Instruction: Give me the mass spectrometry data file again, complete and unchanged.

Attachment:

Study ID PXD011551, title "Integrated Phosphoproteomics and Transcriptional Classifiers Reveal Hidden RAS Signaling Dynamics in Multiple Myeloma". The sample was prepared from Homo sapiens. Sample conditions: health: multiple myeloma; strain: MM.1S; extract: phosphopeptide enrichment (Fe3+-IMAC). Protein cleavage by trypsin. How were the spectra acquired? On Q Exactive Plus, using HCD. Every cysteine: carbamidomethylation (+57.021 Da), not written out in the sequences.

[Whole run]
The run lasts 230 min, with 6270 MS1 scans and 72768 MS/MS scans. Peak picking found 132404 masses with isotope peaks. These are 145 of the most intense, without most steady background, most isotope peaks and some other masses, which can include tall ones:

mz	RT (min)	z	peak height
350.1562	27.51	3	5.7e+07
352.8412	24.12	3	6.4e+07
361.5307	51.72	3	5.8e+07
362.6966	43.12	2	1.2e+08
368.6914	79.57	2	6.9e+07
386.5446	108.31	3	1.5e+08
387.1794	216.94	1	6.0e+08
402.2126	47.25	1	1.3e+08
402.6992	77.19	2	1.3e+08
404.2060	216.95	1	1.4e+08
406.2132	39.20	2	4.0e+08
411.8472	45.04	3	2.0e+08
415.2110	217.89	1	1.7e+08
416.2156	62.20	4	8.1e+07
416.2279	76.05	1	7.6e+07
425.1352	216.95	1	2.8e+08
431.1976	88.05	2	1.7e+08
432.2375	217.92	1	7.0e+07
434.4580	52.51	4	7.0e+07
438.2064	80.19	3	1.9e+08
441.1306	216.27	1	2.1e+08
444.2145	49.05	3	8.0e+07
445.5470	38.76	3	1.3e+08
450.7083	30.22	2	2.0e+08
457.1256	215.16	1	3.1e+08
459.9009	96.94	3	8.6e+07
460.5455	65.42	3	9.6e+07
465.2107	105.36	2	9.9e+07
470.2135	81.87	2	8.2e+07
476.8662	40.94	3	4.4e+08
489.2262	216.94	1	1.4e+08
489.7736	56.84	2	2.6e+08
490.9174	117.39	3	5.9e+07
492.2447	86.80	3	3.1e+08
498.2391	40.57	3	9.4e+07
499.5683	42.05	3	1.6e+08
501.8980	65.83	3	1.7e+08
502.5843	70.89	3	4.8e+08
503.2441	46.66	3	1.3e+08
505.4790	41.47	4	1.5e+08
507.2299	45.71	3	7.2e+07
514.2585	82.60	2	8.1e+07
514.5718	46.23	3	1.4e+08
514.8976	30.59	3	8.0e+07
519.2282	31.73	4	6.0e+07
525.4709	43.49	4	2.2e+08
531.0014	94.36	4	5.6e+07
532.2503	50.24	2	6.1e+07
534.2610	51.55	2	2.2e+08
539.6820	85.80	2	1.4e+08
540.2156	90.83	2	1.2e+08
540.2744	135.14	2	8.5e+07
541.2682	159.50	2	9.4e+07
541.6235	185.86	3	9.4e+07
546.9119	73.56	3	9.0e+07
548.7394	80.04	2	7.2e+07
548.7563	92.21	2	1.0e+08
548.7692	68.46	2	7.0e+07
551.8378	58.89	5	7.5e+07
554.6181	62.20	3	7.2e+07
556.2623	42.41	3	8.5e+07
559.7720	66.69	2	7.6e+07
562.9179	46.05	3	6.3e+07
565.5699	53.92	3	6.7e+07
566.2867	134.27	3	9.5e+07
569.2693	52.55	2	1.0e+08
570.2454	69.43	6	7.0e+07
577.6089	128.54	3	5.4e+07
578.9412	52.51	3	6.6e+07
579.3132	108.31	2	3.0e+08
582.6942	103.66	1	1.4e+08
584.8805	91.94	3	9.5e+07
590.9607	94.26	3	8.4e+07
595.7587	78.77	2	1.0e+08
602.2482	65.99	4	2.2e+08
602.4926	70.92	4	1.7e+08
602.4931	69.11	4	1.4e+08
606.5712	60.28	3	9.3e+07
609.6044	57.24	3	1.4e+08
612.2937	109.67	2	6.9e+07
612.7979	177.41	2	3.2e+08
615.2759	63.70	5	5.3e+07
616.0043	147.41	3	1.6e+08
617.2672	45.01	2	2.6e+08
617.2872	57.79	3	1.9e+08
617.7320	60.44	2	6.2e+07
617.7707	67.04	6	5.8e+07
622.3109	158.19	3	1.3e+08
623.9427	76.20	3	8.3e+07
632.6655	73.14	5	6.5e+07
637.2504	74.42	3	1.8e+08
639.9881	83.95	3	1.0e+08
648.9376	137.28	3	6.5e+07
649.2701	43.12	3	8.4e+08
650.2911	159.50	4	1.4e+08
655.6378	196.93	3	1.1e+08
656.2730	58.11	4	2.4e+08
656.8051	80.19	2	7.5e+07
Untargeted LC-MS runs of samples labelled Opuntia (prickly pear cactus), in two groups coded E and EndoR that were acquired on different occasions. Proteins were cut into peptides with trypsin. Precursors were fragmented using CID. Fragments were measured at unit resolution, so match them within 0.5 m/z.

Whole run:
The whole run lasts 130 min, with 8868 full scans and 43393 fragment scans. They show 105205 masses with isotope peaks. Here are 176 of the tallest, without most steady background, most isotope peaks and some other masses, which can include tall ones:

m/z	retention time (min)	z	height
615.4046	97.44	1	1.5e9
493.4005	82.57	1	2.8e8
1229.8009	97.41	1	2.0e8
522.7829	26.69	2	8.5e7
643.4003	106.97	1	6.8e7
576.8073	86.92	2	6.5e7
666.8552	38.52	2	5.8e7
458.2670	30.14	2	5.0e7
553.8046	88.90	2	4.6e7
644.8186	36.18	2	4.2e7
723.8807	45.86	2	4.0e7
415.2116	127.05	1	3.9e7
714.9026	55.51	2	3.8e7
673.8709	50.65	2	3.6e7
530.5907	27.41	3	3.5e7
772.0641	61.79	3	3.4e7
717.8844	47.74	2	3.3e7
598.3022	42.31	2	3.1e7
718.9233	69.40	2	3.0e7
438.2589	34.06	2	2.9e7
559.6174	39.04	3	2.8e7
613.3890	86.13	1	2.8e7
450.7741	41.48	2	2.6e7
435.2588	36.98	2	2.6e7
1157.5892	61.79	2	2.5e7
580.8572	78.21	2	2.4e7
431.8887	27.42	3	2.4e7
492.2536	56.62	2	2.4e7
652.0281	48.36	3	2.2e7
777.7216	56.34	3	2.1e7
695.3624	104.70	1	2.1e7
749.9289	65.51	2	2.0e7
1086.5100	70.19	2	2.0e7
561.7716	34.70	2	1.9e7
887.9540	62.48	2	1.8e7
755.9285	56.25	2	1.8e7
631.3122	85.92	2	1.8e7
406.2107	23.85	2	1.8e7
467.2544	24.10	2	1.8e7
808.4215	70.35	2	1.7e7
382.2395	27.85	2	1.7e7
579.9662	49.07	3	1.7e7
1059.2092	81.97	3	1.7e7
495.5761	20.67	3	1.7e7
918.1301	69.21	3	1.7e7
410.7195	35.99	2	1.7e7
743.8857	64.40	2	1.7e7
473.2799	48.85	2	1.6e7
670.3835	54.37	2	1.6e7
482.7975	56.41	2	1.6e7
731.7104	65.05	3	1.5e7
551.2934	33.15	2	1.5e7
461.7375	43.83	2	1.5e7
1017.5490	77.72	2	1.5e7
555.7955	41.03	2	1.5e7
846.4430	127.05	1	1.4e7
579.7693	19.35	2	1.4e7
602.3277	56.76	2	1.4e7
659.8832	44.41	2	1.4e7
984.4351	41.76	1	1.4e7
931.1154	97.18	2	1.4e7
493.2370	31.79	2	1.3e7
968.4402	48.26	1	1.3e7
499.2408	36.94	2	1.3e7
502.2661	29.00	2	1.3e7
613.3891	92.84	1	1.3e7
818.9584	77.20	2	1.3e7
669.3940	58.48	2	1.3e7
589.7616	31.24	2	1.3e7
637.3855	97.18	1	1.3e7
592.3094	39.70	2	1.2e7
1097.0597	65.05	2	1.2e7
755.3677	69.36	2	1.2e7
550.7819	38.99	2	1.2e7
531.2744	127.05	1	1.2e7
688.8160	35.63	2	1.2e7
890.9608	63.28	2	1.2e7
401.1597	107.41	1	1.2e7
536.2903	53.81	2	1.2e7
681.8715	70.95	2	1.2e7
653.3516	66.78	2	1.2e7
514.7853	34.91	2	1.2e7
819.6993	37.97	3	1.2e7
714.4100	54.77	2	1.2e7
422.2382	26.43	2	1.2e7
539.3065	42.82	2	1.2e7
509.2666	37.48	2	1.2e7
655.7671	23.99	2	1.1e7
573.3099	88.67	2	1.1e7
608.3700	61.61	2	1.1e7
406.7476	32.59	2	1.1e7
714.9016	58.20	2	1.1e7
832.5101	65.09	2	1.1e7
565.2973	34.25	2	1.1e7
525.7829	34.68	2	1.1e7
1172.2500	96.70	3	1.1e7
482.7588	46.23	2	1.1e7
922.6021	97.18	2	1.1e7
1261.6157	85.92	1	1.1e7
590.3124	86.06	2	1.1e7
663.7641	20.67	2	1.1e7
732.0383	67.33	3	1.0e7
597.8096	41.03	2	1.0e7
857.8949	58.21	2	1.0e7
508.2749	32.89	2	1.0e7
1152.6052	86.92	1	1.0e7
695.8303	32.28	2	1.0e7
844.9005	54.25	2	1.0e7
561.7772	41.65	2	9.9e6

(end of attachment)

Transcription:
Study ID PXD011551, title "Integrated Phosphoproteomics and Transcriptional Classifiers Reveal Hidden RAS Signaling Dynamics in Multiple Myeloma". The sample was prepared from Homo sapiens. Sample conditions: health: multiple myeloma; strain: MM.1S; extract: phosphopeptide enrichment (Fe3+-IMAC). Protein cleavage by trypsin. How were the spectra acquired? On Q Exactive Plus, using HCD. Every cysteine: carbamidomethylation (+57.021 Da), not written out in the sequences.

[Whole run]
The run lasts 230 min, with 6270 MS1 scans and 72768 MS/MS scans. Peak picking found 132404 masses with isotope peaks. These are 145 of the most intense, without most steady background, most isotope peaks and some other masses, which can include tall ones:

mz	RT (min)	z	peak height
350.1562	27.51	3	5.7e+07
352.8412	24.12	3	6.4e+07
361.5307	51.72	3	5.8e+07
362.6966	43.12	2	1.2e+08
368.6914	79.57	2	6.9e+07
386.5446	108.31	3	1.5e+08
387.1794	216.94	1	6.0e+08
402.2126	47.25	1	1.3e+08
402.6992	77.19	2	1.3e+08
404.2060	216.95	1	1.4e+08
406.2132	39.20	2	4.0e+08
411.8472	45.04	3	2.0e+08
415.2110	217.89	1	1.7e+08
416.2156	62.20	4	8.1e+07
416.2279	76.05	1	7.6e+07
425.1352	216.95	1	2.8e+08
431.1976	88.05	2	1.7e+08
432.2375	217.92	1	7.0e+07
434.4580	52.51	4	7.0e+07
438.2064	80.19	3	1.9e+08
441.1306	216.27	1	2.1e+08
444.2145	49.05	3	8.0e+07
445.5470	38.76	3	1.3e+08
450.7083	30.22	2	2.0e+08
457.1256	215.16	1	3.1e+08
459.9009	96.94	3	8.6e+07
460.5455	65.42	3	9.6e+07
465.2107	105.36	2	9.9e+07
470.2135	81.87	2	8.2e+07
476.8662	40.94	3	4.4e+08
489.2262	216.94	1	1.4e+08
489.7736	56.84	2	2.6e+08
490.9174	117.39	3	5.9e+07
492.2447	86.80	3	3.1e+08
498.2391	40.57	3	9.4e+07
499.5683	42.05	3	1.6e+08
501.8980	65.83	3	1.7e+08
502.5843	70.89	3	4.8e+08
503.2441	46.66	3	1.3e+08
505.4790	41.47	4	1.5e+08
507.2299	45.71	3	7.2e+07
514.2585	82.60	2	8.1e+07
514.5718	46.23	3	1.4e+08
514.8976	30.59	3	8.0e+07
519.2282	31.73	4	6.0e+07
525.4709	43.49	4	2.2e+08
531.0014	94.36	4	5.6e+07
532.2503	50.24	2	6.1e+07
534.2610	51.55	2	2.2e+08
539.6820	85.80	2	1.4e+08
540.2156	90.83	2	1.2e+08
540.2744	135.14	2	8.5e+07
541.2682	159.50	2	9.4e+07
541.6235	185.86	3	9.4e+07
546.9119	73.56	3	9.0e+07
548.7394	80.04	2	7.2e+07
548.7563	92.21	2	1.0e+08
548.7692	68.46	2	7.0e+07
551.8378	58.89	5	7.5e+07
554.6181	62.20	3	7.2e+07
556.2623	42.41	3	8.5e+07
559.7720	66.69	2	7.6e+07
562.9179	46.05	3	6.3e+07
565.5699	53.92	3	6.7e+07
566.2867	134.27	3	9.5e+07
569.2693	52.55	2	1.0e+08
570.2454	69.43	6	7.0e+07
577.6089	128.54	3	5.4e+07
578.9412	52.51	3	6.6e+07
579.3132	108.31	2	3.0e+08
582.6942	103.66	1	1.4e+08
584.8805	91.94	3	9.5e+07
590.9607	94.26	3	8.4e+07
595.7587	78.77	2	1.0e+08
602.2482	65.99	4	2.2e+08
602.4926	70.92	4	1.7e+08
602.4931	69.11	4	1.4e+08
606.5712	60.28	3	9.3e+07
609.6044	57.24	3	1.4e+08
612.2937	109.67	2	6.9e+07
612.7979	177.41	2	3.2e+08
615.2759	63.70	5	5.3e+07
616.0043	147.41	3	1.6e+08
617.2672	45.01	2	2.6e+08
617.2872	57.79	3	1.9e+08
617.7320	60.44	2	6.2e+07
617.7707	67.04	6	5.8e+07
622.3109	158.19	3	1.3e+08
623.9427	76.20	3	8.3e+07
632.6655	73.14	5	6.5e+07
637.2504	74.42	3	1.8e+08
639.9881	83.95	3	1.0e+08
648.9376	137.28	3	6.5e+07
649.2701	43.12	3	8.4e+08
650.2911	159.50	4	1.4e+08
655.6378	196.93	3	1.1e+08
656.2730	58.11	4	2.4e+08
656.8051	80.19	2	7.5e+07
Untargeted LC-MS runs of samples labelled Opuntia (prickly pear cactus), in two groups coded E and EndoR that were acquired on different occasions. Proteins were cut into peptides with trypsin. Precursors were fragmented using CID. Fragments were measured at unit resolution, so match them within 0.5 m/z.

Whole run:
The whole run lasts 130 min, with 8868 full scans and 43393 fragment scans. They show 105205 masses with isotope peaks. Here are 176 of the tallest, without most steady background, most isotope peaks and some other masses, which can include tall ones:

m/z	retention time (min)	z	height
615.4046	97.44	1	1.5e9
493.4005	82.57	1	2.8e8
1229.8009	97.41	1	2.0e8
522.7829	26.69	2	8.5e7
643.4003	106.97	1	6.8e7
576.8073	86.92	2	6.5e7
666.8552	38.52	2	5.8e7
458.2670	30.14	2	5.0e7
553.8046	88.90	2	4.6e7
644.8186	36.18	2	4.2e7
723.8807	45.86	2	4.0e7
415.2116	127.05	1	3.9e7
714.9026	55.51	2	3.8e7
673.8709	50.65	2	3.6e7
530.5907	27.41	3	3.5e7
772.0641	61.79	3	3.4e7
717.8844	47.74	2	3.3e7
598.3022	42.31	2	3.1e7
718.9233	69.40	2	3.0e7
438.2589	34.06	2	2.9e7
559.6174	39.04	3	2.8e7
613.3890	86.13	1	2.8e7
450.7741	41.48	2	2.6e7
435.2588	36.98	2	2.6e7
1157.5892	61.79	2	2.5e7
580.8572	78.21	2	2.4e7
431.8887	27.42	3	2.4e7
492.2536	56.62	2	2.4e7
652.0281	48.36	3	2.2e7
777.7216	56.34	3	2.1e7
695.3624	104.70	1	2.1e7
749.9289	65.51	2	2.0e7
1086.5100	70.19	2	2.0e7
561.7716	34.70	2	1.9e7
887.9540	62.48	2	1.8e7
755.9285	56.25	2	1.8e7
631.3122	85.92	2	1.8e7
406.2107	23.85	2	1.8e7
467.2544	24.10	2	1.8e7
808.4215	70.35	2	1.7e7
382.2395	27.85	2	1.7e7
579.9662	49.07	3	1.7e7
1059.2092	81.97	3	1.7e7
495.5761	20.67	3	1.7e7
918.1301	69.21	3	1.7e7
410.7195	35.99	2	1.7e7
743.8857	64.40	2	1.7e7
473.2799	48.85	2	1.6e7
670.3835	54.37	2	1.6e7
482.7975	56.41	2	1.6e7
731.7104	65.05	3	1.5e7
551.2934	33.15	2	1.5e7
461.7375	43.83	2	1.5e7
1017.5490	77.72	2	1.5e7
555.7955	41.03	2	1.5e7
846.4430	127.05	1	1.4e7
579.7693	19.35	2	1.4e7
602.3277	56.76	2	1.4e7
659.8832	44.41	2	1.4e7
984.4351	41.76	1	1.4e7
931.1154	97.18	2	1.4e7
493.2370	31.79	2	1.3e7
968.4402	48.26	1	1.3e7
499.2408	36.94	2	1.3e7
502.2661	29.00	2	1.3e7
613.3891	92.84	1	1.3e7
818.9584	77.20	2	1.3e7
669.3940	58.48	2	1.3e7
589.7616	31.24	2	1.3e7
637.3855	97.18	1	1.3e7
592.3094	39.70	2	1.2e7
1097.0597	65.05	2	1.2e7
755.3677	69.36	2	1.2e7
550.7819	38.99	2	1.2e7
531.2744	127.05	1	1.2e7
688.8160	35.63	2	1.2e7
890.9608	63.28	2	1.2e7
401.1597	107.41	1	1.2e7
536.2903	53.81	2	1.2e7
681.8715	70.95	2	1.2e7
653.3516	66.78	2	1.2e7
514.7853	34.91	2	1.2e7
819.6993	37.97	3	1.2e7
714.4100	54.77	2	1.2e7
422.2382	26.43	2	1.2e7
539.3065	42.82	2	1.2e7
509.2666	37.48	2	1.2e7
655.7671	23.99	2	1.1e7
573.3099	88.67	2	1.1e7
608.3700	61.61	2	1.1e7
406.7476	32.59	2	1.1e7
714.9016	58.20	2	1.1e7
832.5101	65.09	2	1.1e7
565.2973	34.25	2	1.1e7
525.7829	34.68	2	1.1e7
1172.2500	96.70	3	1.1e7
482.7588	46.23	2	1.1e7
922.6021	97.18	2	1.1e7
1261.6157	85.92	1	1.1e7
590.3124	86.06	2	1.1e7
663.7641	20.67	2	1.1e7
732.0383	67.33	3	1.0e7
597.8096	41.03	2	1.0e7
857.8949	58.21	2	1.0e7
508.2749	32.89	2	1.0e7
1152.6052	86.92	1	1.0e7
695.8303	32.28	2	1.0e7
844.9005	54.25	2	1.0e7
561.7772	41.65	2	9.9e6